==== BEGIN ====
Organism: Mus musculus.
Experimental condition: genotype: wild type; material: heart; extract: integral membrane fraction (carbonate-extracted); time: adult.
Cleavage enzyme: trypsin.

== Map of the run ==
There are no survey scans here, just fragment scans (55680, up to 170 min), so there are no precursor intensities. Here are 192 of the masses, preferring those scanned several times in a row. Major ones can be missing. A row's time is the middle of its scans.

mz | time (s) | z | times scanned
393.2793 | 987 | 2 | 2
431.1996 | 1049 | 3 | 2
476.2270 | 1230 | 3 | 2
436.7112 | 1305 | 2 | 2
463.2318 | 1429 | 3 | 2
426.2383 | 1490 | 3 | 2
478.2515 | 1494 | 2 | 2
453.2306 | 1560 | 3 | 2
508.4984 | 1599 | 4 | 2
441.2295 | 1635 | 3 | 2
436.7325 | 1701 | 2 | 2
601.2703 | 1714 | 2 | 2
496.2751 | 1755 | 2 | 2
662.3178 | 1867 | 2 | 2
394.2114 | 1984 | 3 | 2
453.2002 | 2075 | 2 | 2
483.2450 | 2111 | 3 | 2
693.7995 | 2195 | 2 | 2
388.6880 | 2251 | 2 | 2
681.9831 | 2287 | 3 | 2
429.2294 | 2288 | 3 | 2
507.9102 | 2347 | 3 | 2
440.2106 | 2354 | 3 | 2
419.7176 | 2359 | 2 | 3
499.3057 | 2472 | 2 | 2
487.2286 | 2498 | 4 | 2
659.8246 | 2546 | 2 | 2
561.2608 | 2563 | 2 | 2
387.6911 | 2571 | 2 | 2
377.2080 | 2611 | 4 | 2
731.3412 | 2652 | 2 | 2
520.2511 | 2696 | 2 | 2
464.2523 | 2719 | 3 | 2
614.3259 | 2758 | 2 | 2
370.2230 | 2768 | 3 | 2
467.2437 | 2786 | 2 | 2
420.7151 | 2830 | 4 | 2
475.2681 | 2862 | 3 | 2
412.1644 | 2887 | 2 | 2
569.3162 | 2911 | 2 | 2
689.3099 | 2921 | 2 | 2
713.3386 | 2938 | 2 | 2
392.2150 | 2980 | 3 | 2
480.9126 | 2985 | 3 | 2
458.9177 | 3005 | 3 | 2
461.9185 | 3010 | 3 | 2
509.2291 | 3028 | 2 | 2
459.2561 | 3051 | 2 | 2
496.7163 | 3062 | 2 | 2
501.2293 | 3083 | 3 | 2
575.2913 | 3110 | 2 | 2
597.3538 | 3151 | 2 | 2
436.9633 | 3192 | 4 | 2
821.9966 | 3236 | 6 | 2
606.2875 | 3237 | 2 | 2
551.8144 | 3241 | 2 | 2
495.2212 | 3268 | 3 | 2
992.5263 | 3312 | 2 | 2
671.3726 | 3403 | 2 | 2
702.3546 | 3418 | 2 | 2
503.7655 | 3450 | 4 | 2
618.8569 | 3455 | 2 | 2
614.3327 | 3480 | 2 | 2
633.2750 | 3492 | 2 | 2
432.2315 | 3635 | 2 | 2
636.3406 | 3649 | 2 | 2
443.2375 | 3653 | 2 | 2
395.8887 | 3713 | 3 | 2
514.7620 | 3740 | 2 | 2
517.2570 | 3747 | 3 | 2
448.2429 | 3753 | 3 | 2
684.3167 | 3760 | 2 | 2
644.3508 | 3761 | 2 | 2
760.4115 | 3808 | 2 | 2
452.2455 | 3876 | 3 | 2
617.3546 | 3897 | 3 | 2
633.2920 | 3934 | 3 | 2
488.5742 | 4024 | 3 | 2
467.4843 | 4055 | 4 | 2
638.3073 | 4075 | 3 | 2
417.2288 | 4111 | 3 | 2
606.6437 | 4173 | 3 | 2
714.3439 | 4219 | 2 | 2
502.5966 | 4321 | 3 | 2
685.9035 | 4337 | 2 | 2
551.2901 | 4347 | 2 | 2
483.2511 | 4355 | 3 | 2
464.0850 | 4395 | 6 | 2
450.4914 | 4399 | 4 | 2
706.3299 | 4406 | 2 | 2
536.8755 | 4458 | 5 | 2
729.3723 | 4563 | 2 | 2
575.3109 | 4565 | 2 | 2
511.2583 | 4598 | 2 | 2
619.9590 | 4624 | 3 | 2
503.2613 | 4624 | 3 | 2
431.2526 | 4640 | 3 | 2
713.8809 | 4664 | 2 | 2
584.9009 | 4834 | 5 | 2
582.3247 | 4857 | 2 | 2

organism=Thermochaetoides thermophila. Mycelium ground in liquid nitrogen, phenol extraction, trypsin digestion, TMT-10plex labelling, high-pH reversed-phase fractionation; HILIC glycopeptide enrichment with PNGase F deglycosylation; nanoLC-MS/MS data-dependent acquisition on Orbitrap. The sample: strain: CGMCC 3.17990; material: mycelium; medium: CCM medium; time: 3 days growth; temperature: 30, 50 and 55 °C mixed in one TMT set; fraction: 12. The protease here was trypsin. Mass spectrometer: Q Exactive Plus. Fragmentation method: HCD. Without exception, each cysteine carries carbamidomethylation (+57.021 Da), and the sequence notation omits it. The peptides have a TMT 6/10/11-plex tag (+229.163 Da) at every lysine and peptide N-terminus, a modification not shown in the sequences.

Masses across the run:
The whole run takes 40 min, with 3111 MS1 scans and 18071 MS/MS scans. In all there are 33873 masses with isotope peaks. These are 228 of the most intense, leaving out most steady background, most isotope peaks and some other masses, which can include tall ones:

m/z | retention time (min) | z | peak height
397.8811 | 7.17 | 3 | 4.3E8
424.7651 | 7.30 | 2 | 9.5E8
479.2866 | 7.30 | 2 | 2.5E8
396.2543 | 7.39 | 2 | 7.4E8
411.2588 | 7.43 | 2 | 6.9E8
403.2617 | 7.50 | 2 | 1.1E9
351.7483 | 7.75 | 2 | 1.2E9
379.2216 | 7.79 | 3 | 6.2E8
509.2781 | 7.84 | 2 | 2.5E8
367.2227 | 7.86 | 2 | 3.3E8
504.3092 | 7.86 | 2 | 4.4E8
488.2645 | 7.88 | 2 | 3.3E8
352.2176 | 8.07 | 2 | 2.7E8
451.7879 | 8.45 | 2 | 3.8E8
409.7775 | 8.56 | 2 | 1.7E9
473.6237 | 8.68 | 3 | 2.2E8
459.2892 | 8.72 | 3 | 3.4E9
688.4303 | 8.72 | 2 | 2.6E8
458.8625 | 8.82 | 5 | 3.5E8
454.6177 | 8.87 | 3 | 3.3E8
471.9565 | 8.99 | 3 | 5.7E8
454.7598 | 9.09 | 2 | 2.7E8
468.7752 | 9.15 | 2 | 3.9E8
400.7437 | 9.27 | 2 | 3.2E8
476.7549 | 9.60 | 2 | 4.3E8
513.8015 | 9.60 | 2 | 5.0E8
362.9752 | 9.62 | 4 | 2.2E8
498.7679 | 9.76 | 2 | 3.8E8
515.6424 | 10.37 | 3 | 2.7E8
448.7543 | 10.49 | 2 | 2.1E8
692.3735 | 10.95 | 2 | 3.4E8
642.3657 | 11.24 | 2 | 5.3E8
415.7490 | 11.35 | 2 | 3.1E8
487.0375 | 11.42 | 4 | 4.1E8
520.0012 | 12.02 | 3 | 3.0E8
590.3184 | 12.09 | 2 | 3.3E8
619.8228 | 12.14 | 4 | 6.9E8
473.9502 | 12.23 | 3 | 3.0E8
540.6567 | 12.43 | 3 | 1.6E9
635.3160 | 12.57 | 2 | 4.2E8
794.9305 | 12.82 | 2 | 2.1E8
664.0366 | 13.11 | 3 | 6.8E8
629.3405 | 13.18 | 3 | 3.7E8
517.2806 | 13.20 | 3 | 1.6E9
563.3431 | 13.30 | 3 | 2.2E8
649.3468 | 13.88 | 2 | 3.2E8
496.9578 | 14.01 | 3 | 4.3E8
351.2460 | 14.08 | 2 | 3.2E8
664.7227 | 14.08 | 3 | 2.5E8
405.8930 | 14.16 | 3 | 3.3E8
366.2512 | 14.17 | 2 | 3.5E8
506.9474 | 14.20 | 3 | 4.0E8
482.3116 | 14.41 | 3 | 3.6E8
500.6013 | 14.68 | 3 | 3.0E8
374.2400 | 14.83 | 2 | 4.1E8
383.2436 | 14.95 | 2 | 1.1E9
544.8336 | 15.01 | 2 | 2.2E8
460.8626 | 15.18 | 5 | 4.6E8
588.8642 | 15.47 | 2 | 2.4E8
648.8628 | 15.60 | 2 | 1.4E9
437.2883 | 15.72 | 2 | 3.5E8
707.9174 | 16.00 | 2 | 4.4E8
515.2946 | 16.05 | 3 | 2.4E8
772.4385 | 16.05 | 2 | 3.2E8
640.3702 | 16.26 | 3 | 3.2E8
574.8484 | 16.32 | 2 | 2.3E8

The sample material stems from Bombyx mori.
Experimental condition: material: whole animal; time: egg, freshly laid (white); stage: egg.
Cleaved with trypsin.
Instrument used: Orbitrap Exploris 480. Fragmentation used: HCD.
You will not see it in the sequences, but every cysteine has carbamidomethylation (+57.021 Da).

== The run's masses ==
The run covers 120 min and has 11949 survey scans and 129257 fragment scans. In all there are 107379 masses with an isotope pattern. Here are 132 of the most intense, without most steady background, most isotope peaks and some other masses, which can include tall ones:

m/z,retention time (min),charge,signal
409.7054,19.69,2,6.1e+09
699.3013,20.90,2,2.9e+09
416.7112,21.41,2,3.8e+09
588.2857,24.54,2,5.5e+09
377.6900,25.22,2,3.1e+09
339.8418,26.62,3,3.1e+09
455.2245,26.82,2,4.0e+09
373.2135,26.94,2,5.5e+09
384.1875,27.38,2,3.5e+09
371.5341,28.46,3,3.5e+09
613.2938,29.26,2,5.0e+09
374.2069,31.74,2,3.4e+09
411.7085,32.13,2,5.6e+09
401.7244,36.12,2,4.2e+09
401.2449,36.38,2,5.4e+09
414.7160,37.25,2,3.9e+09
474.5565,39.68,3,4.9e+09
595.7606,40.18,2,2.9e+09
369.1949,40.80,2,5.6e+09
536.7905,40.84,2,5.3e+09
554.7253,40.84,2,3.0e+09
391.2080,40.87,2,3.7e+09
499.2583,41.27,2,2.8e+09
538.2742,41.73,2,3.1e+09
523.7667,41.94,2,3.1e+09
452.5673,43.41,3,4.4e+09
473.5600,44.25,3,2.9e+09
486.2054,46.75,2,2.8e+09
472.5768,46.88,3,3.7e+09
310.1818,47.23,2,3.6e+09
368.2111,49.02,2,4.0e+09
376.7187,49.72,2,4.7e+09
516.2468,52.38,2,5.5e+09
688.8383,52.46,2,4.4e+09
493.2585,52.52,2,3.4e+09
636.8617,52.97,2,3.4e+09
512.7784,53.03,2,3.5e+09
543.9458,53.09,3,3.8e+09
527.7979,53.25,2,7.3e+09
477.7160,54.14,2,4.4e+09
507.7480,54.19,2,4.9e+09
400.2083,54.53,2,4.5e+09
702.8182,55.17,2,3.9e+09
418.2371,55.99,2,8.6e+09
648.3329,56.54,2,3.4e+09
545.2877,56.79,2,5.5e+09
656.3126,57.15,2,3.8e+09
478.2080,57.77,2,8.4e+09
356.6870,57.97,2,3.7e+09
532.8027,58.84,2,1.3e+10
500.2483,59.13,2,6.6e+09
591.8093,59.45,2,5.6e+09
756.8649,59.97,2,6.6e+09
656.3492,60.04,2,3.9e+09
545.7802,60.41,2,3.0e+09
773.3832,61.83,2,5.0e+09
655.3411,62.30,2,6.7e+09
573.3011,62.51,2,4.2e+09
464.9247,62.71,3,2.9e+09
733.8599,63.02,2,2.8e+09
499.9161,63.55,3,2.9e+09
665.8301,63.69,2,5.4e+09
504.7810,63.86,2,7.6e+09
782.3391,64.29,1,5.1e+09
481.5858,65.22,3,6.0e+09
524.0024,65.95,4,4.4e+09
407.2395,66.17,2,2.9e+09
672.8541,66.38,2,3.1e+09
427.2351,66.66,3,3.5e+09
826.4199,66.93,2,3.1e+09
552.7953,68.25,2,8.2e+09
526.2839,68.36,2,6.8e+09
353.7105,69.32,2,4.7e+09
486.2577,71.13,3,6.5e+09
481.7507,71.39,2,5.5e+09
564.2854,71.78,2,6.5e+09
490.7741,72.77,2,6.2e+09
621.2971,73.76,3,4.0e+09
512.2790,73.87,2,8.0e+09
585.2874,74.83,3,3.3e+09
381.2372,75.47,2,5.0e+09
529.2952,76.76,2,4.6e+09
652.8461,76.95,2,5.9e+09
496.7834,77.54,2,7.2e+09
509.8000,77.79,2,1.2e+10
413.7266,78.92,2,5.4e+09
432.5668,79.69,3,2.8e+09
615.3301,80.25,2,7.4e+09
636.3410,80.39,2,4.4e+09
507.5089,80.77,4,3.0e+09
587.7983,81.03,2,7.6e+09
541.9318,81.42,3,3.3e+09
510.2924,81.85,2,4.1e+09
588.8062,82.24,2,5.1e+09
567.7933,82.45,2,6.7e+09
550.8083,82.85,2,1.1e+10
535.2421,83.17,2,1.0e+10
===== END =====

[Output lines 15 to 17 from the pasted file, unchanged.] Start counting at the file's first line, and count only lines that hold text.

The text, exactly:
508.4984 | 1599 | 4 | 2
441.2295 | 1635 | 3 | 2
436.7325 | 1701 | 2 | 2